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EFRA Committee report on flood risk management

2nd November 2016

The Moorland Association welcomes today’s (2 November) report from the House of Commons Environment, Food and Rural Affairs Committee on future flood prevention.  The report is striking in two different ways.  First, despite the claims made by opponents of driven grouse shooting that grouse moors are responsible for increased flood risk, there is no mention at all of grouse moors in the report.

 

Secondly, the report refers favourably to the Moors for the Future project in the Pennines which, it notes, “is improving the moorland by, for example, restoring peat areas so that they can absorb more rainfall and reduce run-off”.

 

Director of the Moorland Association Amanda Anderson said: “The Moors for the Future project, in which local moorland custodians are involved, is the right way forward for moorland regeneration, and we are pleased that the hard work of this successful partnership has been recognised by the Committee. Our members have also been closely involved with a number of similar peat partnerships across the North of England , and Natural England have released figures that show a minimum 18,000 hectares of peatland restoration already underway, with more to come. The Committee recommends further work on river catchment scale management, which we very much support.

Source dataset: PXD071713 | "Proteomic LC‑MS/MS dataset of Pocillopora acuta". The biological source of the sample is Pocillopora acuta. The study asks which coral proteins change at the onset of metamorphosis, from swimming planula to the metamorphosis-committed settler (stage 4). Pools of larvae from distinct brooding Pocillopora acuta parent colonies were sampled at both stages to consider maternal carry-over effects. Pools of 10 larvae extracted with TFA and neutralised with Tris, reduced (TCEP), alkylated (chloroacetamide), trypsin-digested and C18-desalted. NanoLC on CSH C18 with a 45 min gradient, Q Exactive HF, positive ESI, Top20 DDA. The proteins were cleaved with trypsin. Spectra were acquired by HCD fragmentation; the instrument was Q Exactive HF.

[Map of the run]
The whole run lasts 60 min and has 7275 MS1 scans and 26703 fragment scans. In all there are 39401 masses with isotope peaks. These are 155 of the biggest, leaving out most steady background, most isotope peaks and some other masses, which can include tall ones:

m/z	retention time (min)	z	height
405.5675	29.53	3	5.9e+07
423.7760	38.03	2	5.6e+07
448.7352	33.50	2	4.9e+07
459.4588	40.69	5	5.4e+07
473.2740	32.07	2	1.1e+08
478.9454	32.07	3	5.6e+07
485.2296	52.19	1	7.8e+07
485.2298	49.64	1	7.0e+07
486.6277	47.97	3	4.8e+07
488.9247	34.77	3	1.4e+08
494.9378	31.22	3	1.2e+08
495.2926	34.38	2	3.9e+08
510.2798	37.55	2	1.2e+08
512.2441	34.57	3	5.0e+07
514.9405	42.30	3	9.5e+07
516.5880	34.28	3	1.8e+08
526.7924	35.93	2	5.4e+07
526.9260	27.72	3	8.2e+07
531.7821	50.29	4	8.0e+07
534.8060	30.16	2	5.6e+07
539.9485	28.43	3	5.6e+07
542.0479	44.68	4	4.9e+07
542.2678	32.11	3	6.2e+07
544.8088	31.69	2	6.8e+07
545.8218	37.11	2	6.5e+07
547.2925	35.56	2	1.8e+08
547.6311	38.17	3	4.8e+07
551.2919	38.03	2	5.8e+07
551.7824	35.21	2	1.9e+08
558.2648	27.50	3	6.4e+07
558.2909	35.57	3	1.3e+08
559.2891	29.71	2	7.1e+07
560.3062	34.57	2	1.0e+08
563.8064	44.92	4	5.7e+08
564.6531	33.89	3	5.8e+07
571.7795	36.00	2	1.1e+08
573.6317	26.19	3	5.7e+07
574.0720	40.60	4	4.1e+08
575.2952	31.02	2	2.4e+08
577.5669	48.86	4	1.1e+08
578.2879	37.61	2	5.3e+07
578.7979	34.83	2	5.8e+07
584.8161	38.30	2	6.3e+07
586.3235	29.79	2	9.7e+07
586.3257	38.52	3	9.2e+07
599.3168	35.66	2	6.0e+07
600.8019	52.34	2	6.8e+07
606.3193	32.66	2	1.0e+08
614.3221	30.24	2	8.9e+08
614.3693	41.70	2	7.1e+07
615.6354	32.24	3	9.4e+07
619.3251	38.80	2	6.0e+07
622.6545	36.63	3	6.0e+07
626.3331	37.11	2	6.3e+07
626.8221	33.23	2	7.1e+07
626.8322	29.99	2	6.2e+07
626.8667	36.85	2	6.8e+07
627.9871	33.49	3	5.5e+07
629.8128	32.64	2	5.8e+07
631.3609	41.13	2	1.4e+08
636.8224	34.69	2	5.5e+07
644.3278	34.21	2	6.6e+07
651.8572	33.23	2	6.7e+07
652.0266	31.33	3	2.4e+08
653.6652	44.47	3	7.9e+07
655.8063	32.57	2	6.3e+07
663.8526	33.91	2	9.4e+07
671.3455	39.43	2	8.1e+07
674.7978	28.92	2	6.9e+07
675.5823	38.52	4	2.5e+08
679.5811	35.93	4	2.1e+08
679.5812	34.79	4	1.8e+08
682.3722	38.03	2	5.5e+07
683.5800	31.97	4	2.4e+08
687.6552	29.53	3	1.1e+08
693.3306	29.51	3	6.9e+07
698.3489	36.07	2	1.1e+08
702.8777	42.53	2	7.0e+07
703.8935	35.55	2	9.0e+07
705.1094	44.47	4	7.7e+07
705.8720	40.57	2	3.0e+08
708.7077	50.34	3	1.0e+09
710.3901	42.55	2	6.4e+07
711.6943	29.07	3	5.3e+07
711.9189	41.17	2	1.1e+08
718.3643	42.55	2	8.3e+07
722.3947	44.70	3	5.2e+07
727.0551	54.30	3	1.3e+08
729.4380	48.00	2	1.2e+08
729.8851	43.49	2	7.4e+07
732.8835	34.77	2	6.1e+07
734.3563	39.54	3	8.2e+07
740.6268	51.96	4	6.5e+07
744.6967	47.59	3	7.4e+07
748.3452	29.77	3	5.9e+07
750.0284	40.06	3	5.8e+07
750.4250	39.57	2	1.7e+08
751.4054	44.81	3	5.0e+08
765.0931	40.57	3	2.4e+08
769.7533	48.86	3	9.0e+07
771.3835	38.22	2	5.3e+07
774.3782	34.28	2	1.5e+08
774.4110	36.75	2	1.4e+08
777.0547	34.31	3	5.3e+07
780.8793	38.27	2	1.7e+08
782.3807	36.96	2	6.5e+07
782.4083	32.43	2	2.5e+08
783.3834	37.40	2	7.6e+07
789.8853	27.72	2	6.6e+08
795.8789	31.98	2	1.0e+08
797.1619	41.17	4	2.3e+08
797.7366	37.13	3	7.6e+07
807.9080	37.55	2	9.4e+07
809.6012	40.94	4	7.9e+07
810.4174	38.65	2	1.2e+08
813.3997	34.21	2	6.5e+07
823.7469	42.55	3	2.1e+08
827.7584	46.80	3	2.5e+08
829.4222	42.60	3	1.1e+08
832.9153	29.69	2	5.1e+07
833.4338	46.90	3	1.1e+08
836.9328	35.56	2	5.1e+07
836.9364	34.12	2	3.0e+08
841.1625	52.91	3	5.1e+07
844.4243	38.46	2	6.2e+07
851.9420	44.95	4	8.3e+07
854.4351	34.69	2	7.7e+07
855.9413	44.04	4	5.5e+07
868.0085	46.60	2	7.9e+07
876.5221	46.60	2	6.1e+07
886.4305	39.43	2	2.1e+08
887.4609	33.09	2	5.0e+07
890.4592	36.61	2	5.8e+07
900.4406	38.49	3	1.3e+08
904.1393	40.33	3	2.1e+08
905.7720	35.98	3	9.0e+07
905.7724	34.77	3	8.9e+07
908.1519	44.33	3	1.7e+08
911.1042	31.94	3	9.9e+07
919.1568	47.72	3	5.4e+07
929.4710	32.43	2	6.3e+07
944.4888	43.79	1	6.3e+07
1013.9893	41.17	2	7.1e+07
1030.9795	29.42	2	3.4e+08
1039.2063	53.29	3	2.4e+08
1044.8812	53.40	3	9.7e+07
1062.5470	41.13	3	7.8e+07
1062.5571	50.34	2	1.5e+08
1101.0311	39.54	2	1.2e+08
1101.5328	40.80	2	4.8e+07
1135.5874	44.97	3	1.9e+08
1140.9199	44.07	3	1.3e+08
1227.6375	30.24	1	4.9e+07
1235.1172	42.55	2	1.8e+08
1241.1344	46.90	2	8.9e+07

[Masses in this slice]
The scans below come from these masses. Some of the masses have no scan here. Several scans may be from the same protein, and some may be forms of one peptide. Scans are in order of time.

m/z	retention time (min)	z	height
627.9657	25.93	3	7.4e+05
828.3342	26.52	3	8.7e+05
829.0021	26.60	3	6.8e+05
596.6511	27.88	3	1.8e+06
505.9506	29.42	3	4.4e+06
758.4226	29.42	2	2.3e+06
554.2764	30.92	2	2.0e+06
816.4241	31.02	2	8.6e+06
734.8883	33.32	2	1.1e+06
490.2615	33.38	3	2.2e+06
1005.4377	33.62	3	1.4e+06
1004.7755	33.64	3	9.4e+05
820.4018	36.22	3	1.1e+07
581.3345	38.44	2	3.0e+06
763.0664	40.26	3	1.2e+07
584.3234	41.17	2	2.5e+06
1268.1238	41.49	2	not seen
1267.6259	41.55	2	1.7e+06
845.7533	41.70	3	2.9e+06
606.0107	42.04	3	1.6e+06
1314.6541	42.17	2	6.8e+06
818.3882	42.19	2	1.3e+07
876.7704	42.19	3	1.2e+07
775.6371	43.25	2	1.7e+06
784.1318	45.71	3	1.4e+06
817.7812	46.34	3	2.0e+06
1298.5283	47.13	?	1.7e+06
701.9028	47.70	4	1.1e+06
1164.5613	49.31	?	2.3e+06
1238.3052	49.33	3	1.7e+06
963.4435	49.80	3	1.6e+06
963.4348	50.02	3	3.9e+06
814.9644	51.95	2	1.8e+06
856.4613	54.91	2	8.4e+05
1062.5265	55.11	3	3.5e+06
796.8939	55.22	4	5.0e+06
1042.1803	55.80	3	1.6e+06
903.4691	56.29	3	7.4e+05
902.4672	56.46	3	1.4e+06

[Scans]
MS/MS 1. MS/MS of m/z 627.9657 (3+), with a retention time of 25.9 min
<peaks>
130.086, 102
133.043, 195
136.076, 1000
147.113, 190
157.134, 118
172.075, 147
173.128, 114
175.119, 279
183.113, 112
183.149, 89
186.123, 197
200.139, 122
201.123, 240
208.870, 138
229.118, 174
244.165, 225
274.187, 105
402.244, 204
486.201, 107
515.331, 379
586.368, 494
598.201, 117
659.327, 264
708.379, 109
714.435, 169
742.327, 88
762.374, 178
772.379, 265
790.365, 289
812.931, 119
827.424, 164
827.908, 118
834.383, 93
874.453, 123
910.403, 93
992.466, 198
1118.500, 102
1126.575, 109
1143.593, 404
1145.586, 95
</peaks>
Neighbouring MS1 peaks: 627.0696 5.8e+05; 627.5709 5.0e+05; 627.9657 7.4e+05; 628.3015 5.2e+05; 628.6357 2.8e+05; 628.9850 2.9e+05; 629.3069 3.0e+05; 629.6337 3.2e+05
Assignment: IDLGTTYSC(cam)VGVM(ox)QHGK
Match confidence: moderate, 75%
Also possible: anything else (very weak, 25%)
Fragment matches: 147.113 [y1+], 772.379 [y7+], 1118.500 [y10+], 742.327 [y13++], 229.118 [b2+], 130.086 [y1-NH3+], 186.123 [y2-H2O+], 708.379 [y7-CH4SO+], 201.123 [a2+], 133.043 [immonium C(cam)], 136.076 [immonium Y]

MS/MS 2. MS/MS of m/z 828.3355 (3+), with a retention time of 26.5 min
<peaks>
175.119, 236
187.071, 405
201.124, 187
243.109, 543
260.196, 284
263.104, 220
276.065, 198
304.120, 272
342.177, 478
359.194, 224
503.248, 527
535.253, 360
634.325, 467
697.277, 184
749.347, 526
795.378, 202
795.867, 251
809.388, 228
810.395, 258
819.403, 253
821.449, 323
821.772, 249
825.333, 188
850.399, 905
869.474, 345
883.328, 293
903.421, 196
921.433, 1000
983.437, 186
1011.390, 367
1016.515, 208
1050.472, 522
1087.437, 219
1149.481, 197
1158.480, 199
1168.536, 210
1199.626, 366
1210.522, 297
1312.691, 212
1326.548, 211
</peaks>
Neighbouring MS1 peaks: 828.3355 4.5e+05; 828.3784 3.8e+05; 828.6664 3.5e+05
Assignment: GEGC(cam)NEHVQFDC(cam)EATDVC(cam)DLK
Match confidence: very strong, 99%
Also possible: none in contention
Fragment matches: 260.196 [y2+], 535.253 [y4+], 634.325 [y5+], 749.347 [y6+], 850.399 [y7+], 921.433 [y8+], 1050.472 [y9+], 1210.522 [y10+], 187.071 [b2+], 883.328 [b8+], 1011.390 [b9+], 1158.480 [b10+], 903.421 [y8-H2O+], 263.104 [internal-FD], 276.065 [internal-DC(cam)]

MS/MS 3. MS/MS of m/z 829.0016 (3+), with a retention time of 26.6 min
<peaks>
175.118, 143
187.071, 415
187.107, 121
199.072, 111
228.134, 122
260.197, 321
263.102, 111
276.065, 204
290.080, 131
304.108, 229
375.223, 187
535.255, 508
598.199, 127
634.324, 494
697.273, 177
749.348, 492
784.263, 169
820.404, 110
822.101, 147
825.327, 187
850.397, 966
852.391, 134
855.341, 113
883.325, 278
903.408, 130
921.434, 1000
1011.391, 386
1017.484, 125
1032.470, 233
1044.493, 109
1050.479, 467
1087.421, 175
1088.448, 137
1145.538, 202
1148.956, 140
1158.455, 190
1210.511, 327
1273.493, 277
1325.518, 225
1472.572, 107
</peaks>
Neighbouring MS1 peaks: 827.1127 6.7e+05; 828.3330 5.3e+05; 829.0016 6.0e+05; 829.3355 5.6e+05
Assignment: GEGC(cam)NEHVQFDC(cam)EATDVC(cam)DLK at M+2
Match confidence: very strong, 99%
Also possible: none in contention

“But the dog that hasn’t barked in this report is the claim that managing moorland for driven grouse shooting causes flooding. As even Dr Mark Avery, co-creator of a recent e-petition to ban driven grouse shooting, has recently admitted to a Commons committee hearing that ‘I do not think there are any cases where anybody has been able to look at an individual grouse moor and link it to a flood event’. We hope that this argument can now be consigned to history.”

 

Link to the report here: http://www.publications.parliament.uk/pa/cm201617/cmselect/cmenvfru/115/115.pdf.

 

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Did You Know?

75% of of the world’s remaining heather moorland is found in Britain – but this area declined alarmingly over the latter part of the last century. The Moorland Association was set up in 1986 to coordinate the efforts of moorland owners and managers to halt this loss, particularly in England and Wales.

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